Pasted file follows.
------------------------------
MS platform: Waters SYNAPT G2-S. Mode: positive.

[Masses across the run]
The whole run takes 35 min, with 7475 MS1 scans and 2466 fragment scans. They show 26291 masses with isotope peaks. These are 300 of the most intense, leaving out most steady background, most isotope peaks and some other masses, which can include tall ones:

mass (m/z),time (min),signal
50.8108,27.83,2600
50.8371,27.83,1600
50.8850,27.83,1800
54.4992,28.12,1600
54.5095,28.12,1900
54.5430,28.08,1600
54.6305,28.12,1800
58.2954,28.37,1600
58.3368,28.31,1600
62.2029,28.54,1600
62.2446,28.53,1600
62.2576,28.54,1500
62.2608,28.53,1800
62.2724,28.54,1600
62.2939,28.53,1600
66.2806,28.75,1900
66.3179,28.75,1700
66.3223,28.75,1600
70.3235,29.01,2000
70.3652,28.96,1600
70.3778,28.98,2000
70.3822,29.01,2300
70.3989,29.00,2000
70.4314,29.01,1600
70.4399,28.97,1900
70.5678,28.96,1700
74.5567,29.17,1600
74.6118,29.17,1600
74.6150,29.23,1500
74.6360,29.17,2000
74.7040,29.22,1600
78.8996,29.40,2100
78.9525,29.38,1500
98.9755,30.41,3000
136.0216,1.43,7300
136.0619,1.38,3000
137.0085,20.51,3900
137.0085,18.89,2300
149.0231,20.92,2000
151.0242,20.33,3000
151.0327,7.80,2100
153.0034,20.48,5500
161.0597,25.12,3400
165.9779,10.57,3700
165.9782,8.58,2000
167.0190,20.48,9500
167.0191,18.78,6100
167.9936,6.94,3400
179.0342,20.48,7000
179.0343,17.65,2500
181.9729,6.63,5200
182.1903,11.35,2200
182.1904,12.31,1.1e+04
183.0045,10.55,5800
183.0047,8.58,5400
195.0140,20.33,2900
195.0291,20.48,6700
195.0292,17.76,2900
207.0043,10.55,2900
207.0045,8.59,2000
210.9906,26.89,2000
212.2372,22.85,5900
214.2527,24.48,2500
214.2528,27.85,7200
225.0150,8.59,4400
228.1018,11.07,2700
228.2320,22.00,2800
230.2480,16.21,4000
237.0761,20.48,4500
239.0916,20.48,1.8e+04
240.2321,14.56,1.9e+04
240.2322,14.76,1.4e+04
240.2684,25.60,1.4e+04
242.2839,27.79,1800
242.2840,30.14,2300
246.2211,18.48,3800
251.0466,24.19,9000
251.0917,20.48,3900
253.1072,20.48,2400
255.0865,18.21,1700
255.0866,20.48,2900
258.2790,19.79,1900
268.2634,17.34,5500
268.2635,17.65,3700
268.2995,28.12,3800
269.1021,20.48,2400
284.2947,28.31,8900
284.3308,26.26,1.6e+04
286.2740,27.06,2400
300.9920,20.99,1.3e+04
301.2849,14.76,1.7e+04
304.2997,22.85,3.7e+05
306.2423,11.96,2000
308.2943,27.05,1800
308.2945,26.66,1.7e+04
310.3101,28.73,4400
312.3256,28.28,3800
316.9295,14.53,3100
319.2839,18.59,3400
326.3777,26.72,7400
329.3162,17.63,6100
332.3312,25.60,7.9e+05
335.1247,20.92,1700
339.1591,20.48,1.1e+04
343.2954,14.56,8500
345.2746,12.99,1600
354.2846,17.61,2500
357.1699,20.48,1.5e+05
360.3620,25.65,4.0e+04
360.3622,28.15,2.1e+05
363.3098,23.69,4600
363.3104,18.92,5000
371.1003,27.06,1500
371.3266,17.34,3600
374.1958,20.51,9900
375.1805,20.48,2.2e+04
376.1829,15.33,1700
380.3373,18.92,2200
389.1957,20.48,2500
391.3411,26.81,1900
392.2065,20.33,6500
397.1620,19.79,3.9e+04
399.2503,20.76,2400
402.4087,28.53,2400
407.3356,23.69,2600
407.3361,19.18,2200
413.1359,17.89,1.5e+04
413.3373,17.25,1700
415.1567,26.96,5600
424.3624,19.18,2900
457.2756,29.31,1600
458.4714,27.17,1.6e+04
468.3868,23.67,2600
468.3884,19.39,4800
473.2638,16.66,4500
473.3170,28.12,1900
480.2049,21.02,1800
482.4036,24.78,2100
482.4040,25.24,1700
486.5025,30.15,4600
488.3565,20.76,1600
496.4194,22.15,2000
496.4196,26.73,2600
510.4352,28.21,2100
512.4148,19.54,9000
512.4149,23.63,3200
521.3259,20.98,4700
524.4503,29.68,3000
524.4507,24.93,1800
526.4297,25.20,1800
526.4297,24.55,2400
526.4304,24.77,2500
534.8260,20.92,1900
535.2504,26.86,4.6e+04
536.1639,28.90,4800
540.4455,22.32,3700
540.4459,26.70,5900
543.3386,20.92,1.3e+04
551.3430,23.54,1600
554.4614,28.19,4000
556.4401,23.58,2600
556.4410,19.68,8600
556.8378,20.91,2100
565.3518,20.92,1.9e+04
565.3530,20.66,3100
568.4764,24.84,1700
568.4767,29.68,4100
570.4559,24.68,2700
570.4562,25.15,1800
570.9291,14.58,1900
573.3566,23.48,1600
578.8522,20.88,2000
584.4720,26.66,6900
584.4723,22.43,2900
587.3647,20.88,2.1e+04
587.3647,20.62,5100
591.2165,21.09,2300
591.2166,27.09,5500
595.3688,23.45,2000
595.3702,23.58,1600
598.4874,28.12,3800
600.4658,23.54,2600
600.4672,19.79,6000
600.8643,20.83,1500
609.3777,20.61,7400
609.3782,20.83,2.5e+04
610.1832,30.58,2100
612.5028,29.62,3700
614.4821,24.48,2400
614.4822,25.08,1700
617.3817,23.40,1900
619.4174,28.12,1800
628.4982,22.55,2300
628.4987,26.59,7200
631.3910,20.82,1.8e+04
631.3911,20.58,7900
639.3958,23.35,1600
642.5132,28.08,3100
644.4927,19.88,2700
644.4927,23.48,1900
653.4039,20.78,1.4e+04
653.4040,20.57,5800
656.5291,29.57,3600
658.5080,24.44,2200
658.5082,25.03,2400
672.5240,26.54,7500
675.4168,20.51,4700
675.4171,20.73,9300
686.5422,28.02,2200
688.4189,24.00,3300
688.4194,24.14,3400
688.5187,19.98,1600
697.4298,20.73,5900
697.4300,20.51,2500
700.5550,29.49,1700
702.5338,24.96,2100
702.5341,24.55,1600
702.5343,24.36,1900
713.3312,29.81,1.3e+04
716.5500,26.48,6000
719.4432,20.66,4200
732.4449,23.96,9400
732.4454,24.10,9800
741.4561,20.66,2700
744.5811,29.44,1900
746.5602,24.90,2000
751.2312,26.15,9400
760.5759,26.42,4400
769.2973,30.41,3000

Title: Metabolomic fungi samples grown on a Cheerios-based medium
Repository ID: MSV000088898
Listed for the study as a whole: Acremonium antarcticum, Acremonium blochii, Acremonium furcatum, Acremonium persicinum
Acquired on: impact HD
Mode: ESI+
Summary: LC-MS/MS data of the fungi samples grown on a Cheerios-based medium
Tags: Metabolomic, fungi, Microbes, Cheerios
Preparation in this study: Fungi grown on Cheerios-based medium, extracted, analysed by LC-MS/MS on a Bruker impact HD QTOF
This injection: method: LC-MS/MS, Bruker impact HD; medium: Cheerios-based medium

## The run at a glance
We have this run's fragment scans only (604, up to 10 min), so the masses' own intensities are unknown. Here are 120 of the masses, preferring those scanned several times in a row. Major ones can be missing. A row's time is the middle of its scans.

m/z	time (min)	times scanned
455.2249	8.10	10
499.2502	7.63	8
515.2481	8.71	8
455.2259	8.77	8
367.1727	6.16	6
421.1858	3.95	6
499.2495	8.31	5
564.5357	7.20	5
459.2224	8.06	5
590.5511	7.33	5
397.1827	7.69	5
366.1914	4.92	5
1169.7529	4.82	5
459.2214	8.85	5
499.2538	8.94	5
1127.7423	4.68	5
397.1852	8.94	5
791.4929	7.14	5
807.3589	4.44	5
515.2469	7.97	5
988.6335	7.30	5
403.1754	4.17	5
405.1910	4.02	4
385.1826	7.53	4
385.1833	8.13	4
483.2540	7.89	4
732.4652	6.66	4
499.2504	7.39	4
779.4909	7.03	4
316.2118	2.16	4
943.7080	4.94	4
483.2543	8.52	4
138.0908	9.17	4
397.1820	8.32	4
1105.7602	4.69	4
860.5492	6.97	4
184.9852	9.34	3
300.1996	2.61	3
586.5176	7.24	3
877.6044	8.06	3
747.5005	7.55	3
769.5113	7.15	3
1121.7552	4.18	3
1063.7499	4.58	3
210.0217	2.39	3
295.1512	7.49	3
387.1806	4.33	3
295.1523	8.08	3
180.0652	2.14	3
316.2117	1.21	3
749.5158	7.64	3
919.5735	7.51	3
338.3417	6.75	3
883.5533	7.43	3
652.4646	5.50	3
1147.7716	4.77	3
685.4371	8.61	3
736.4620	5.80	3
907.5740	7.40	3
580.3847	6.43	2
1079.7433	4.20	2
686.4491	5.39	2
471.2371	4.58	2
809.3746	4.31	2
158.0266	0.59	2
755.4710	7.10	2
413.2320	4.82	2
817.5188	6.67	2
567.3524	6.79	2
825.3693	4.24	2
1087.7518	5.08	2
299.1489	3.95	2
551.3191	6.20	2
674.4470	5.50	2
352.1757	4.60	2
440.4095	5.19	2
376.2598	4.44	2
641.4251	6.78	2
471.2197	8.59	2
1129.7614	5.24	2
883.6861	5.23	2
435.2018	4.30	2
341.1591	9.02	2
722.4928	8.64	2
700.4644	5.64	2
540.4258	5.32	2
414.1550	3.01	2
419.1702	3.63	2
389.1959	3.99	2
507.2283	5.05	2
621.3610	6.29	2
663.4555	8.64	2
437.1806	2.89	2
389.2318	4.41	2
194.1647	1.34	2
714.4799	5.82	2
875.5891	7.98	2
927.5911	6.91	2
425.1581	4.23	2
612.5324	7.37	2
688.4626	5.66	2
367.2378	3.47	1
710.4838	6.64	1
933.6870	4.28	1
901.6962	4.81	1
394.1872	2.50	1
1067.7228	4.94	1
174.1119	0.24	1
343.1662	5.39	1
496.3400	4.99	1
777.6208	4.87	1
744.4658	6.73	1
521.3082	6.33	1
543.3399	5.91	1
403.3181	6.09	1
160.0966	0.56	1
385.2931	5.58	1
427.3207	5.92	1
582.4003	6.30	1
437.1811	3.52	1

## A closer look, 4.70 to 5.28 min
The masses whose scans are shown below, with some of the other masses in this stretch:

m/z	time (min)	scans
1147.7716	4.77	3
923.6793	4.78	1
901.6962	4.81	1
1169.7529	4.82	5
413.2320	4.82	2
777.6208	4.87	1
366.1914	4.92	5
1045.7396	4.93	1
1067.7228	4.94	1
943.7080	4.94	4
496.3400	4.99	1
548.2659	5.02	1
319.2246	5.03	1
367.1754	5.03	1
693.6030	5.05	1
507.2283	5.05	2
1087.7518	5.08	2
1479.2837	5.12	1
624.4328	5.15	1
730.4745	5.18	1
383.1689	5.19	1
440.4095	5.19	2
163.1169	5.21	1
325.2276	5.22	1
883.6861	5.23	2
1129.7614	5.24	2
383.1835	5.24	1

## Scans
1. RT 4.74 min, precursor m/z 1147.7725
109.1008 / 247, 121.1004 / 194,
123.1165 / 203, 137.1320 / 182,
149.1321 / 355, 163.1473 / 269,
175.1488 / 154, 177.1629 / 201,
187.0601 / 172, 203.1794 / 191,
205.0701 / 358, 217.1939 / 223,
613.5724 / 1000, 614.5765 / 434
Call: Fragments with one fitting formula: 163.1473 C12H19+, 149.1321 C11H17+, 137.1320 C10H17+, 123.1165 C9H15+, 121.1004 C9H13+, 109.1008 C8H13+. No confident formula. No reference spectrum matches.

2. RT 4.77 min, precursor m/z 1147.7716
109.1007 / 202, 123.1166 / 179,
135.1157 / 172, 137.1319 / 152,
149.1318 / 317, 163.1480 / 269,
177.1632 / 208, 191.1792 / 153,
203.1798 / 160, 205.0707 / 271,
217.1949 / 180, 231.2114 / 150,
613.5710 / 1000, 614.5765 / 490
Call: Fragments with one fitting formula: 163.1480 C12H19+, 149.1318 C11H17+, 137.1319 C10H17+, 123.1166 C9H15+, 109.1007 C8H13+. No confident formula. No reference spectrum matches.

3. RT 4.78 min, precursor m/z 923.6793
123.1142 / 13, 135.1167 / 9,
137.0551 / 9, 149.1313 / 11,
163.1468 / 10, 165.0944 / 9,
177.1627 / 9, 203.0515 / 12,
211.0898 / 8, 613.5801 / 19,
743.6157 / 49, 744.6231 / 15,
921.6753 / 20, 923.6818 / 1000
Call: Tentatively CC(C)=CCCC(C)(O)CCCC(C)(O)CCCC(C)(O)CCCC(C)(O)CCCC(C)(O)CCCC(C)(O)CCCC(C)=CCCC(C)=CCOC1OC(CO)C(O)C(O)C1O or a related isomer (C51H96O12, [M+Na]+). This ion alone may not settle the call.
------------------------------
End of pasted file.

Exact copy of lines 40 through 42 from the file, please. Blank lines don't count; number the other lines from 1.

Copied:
136.0619,1.38,3000
137.0085,20.51,3900
137.0085,18.89,2300